Blog Post

Moving 1/3 of a heap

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A Giant Heap

Recently I had to filter out 1.2 billion records from a 3.5 billion row heap. Don't ask me why this 3.5 billion row table is stored as a heap.

If the lack of a clustered index wasn't bad enough, I also had some other restrictions:

  • I couldn't add a clustered index (or any index for that matter) sorted on the key I needed to filter on. It wasn't my system, and I needed to access the 1.2 billion records sooner than it would take to get a clustered index approved and added. Even then, maybe the lack of a clustered index on this table is a feature and my request would be denied. Who knows.
  • I didn't have a server that could store all of the data. At first I thought of copying all 3.5 billion rows to my own server and indexing it how I needed, but I didn't have enough storage space anywhere to do that.
  • My connection to the server had a relatively short timeout set on it. This also couldn't be changed. If I couldn't copy all 3.5 billion rows because of storage, I also couldn't copy all 1.2 billion records in one fell swoop because the connection would timeout.

Iterative Process

Scanning the table hundreds of times...

I struggled with this problem for a little bit. My deadline clock was ticking and I was stuck as to how I could copy and subsequently query the 1.2 billion rows of data I needed. My focus transitioned from "what is the best way to do this" to "how do I do this".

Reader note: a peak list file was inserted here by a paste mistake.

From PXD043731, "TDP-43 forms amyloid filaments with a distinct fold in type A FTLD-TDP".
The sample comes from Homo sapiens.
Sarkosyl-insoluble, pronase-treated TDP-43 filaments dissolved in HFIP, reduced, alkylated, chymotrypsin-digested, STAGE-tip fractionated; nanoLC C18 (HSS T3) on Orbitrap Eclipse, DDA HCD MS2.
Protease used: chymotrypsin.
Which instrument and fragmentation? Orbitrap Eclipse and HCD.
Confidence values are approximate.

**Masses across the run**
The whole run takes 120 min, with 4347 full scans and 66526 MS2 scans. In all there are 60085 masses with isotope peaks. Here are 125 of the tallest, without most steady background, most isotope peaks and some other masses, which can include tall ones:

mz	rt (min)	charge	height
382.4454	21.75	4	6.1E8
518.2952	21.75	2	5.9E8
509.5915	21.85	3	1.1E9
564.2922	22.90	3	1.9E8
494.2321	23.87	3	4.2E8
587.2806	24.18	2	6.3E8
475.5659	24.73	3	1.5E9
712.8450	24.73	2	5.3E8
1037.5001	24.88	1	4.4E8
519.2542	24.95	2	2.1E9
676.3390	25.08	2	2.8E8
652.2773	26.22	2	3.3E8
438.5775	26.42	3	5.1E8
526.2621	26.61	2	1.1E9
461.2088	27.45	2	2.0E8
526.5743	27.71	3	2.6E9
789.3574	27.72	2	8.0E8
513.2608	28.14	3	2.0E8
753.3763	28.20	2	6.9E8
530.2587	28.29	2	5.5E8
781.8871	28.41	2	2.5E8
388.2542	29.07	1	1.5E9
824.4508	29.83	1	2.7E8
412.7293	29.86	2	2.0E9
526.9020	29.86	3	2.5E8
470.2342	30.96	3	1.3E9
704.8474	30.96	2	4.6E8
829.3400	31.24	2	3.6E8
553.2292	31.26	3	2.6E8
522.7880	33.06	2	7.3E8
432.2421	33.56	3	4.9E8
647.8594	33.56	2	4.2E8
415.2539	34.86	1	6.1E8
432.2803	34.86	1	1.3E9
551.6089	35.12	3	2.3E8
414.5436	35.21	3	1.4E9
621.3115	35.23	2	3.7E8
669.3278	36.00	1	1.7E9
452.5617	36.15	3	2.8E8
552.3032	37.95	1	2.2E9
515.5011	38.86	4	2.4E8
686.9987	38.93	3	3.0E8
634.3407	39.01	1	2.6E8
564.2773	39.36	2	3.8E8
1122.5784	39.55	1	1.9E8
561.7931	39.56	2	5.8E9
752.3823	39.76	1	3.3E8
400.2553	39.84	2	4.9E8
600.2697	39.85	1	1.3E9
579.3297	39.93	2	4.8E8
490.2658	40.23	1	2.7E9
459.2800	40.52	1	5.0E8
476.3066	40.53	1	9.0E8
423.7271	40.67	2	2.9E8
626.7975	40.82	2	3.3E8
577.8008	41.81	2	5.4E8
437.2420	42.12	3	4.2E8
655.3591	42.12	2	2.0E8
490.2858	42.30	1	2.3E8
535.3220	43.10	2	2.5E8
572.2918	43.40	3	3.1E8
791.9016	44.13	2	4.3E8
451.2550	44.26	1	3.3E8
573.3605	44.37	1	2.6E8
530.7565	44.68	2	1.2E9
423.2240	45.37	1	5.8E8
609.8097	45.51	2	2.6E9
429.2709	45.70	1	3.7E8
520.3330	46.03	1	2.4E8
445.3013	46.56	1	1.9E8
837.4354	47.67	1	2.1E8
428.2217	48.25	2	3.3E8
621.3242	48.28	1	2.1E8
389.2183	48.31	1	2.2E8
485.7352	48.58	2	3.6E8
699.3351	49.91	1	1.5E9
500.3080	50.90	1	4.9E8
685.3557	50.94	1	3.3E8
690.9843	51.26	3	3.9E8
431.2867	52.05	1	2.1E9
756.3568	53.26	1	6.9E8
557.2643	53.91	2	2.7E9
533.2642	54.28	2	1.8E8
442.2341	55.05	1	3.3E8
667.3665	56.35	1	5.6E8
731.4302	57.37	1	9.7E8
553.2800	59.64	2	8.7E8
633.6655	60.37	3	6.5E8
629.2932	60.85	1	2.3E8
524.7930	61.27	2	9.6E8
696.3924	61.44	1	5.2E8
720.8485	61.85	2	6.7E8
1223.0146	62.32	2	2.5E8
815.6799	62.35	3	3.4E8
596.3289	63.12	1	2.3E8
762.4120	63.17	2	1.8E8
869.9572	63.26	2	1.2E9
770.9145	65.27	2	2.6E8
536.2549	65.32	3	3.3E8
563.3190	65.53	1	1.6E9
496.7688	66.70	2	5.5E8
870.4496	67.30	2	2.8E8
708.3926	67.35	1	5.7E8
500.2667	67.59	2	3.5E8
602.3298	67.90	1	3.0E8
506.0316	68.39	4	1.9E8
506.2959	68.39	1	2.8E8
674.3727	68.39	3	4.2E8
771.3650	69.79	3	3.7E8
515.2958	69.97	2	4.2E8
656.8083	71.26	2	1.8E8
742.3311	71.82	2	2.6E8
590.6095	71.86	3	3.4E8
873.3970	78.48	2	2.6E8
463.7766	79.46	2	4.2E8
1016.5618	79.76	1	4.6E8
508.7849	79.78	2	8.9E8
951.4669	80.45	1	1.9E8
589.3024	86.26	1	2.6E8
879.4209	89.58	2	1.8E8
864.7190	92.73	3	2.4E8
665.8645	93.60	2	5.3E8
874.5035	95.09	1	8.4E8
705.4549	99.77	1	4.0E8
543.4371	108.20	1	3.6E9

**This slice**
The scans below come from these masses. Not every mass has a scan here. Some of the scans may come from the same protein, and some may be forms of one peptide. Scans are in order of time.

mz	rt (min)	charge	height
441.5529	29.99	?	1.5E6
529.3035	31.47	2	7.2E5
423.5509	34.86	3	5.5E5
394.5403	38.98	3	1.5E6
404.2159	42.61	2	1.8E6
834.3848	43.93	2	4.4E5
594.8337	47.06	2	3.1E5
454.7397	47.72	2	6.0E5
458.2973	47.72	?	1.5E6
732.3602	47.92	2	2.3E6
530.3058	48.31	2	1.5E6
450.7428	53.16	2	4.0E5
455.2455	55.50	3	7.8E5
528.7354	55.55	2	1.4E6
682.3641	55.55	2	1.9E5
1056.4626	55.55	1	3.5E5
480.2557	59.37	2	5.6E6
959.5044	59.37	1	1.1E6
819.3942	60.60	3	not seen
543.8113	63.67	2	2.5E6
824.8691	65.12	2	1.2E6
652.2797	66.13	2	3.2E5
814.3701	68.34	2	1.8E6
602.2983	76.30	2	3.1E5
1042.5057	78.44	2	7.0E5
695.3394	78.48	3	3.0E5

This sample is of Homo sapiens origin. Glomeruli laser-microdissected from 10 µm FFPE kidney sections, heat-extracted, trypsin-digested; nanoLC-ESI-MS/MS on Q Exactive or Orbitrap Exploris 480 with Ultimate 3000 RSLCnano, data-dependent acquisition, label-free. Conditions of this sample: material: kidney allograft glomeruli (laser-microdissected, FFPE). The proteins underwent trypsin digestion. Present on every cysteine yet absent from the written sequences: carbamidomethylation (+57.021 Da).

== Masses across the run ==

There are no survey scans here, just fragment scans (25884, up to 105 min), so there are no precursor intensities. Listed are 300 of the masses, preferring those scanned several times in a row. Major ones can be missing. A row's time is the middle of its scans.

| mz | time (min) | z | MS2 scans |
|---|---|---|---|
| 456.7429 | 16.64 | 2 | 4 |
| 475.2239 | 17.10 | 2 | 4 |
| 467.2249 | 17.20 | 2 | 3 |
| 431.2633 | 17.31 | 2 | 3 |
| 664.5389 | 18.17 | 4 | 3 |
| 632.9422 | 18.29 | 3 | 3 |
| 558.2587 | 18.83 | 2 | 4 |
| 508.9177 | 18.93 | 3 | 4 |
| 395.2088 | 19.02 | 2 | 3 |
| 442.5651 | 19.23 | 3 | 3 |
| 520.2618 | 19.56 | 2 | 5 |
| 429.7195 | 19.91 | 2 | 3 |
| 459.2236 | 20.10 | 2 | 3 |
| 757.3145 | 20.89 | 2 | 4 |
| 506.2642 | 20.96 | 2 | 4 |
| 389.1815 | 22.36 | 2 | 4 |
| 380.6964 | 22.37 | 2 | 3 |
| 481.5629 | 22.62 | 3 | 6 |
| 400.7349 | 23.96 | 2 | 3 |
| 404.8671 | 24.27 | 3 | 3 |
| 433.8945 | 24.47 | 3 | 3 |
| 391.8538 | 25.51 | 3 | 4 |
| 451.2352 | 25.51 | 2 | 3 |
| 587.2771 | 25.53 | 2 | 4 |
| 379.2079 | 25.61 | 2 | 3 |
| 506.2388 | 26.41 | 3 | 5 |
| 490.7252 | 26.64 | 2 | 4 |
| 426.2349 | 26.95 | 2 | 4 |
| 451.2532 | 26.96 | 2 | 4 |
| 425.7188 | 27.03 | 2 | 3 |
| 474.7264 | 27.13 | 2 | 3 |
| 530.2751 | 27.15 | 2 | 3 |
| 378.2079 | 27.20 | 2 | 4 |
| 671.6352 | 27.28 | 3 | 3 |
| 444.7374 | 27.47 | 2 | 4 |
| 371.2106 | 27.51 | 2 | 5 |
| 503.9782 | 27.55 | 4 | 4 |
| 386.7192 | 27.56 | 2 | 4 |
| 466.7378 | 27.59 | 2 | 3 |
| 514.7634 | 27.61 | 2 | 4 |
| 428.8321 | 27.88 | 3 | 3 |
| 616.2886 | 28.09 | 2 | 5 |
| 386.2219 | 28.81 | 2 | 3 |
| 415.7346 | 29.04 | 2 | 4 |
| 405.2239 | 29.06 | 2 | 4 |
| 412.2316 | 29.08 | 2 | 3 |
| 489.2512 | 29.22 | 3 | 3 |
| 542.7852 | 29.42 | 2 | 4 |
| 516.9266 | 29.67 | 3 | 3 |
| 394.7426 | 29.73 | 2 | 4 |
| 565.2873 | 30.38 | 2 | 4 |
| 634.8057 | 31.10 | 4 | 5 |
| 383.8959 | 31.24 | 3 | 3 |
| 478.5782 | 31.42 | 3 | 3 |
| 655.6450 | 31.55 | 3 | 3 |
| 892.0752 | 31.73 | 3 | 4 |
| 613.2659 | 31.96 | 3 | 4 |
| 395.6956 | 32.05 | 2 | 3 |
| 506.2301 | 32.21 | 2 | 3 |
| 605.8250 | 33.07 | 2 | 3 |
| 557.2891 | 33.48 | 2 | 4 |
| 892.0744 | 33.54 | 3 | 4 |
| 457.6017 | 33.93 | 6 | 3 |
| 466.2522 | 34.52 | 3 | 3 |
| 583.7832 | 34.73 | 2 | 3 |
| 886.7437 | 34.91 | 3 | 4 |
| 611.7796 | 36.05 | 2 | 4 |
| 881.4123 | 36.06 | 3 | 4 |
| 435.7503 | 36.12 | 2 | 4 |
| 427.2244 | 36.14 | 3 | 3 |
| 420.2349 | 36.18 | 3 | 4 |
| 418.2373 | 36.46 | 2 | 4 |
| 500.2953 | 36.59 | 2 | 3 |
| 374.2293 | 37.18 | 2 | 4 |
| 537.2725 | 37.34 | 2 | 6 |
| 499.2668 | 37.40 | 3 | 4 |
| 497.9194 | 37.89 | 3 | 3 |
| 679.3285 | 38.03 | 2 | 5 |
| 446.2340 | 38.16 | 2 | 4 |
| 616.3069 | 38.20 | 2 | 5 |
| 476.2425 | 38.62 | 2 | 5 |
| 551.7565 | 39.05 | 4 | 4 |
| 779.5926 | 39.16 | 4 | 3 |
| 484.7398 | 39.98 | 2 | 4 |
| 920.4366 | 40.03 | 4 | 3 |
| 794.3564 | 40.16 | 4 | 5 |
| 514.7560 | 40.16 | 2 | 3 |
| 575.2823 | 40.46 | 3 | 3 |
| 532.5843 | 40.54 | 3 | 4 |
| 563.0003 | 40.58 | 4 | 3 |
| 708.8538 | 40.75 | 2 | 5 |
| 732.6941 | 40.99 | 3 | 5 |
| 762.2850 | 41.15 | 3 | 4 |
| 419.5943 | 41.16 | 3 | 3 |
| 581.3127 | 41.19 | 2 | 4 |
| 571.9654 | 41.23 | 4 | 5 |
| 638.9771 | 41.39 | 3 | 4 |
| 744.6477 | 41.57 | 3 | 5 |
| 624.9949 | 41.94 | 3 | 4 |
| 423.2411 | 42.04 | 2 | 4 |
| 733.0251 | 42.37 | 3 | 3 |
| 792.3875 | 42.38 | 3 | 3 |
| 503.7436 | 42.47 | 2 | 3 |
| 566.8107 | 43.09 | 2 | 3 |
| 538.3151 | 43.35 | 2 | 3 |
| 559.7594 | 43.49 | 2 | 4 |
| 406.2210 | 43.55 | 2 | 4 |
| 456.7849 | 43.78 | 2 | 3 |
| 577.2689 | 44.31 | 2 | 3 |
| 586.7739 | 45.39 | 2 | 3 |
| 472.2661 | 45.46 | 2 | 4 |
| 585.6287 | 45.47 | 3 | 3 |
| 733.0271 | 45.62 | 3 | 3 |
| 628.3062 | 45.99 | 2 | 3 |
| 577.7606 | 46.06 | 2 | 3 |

The solution that ended up working for me was to query the table hundreds of times, each time filtering out and copying only 1 week of data by running a query similar to this:

SELECT *
FROM dbo.MyBigHeap
WHERE
    CreateDate >= @StartDate
    AND CreateDate < @StopDate

Yes, this did cause me to scan the entire table hundreds of times, but in the end it was the right amount of data that I could copy at a time before the connection timed out.

Eventually I had the 1.2 billion rows I needed copied to my own server. I had a clustered column store index on the table (primarily for the compression savings) and some nonclustered indexes to support the queries I would need to run on it. Was this the best solution? I don't know. But it worked for me given the constraints and deadline I had to meet.

Moral of the Story

Always put a clustered index on your tables. Even if you don't have a use case to sort/filter them immediately, you will be creating a world of pain when someone comes along who does need to query that data.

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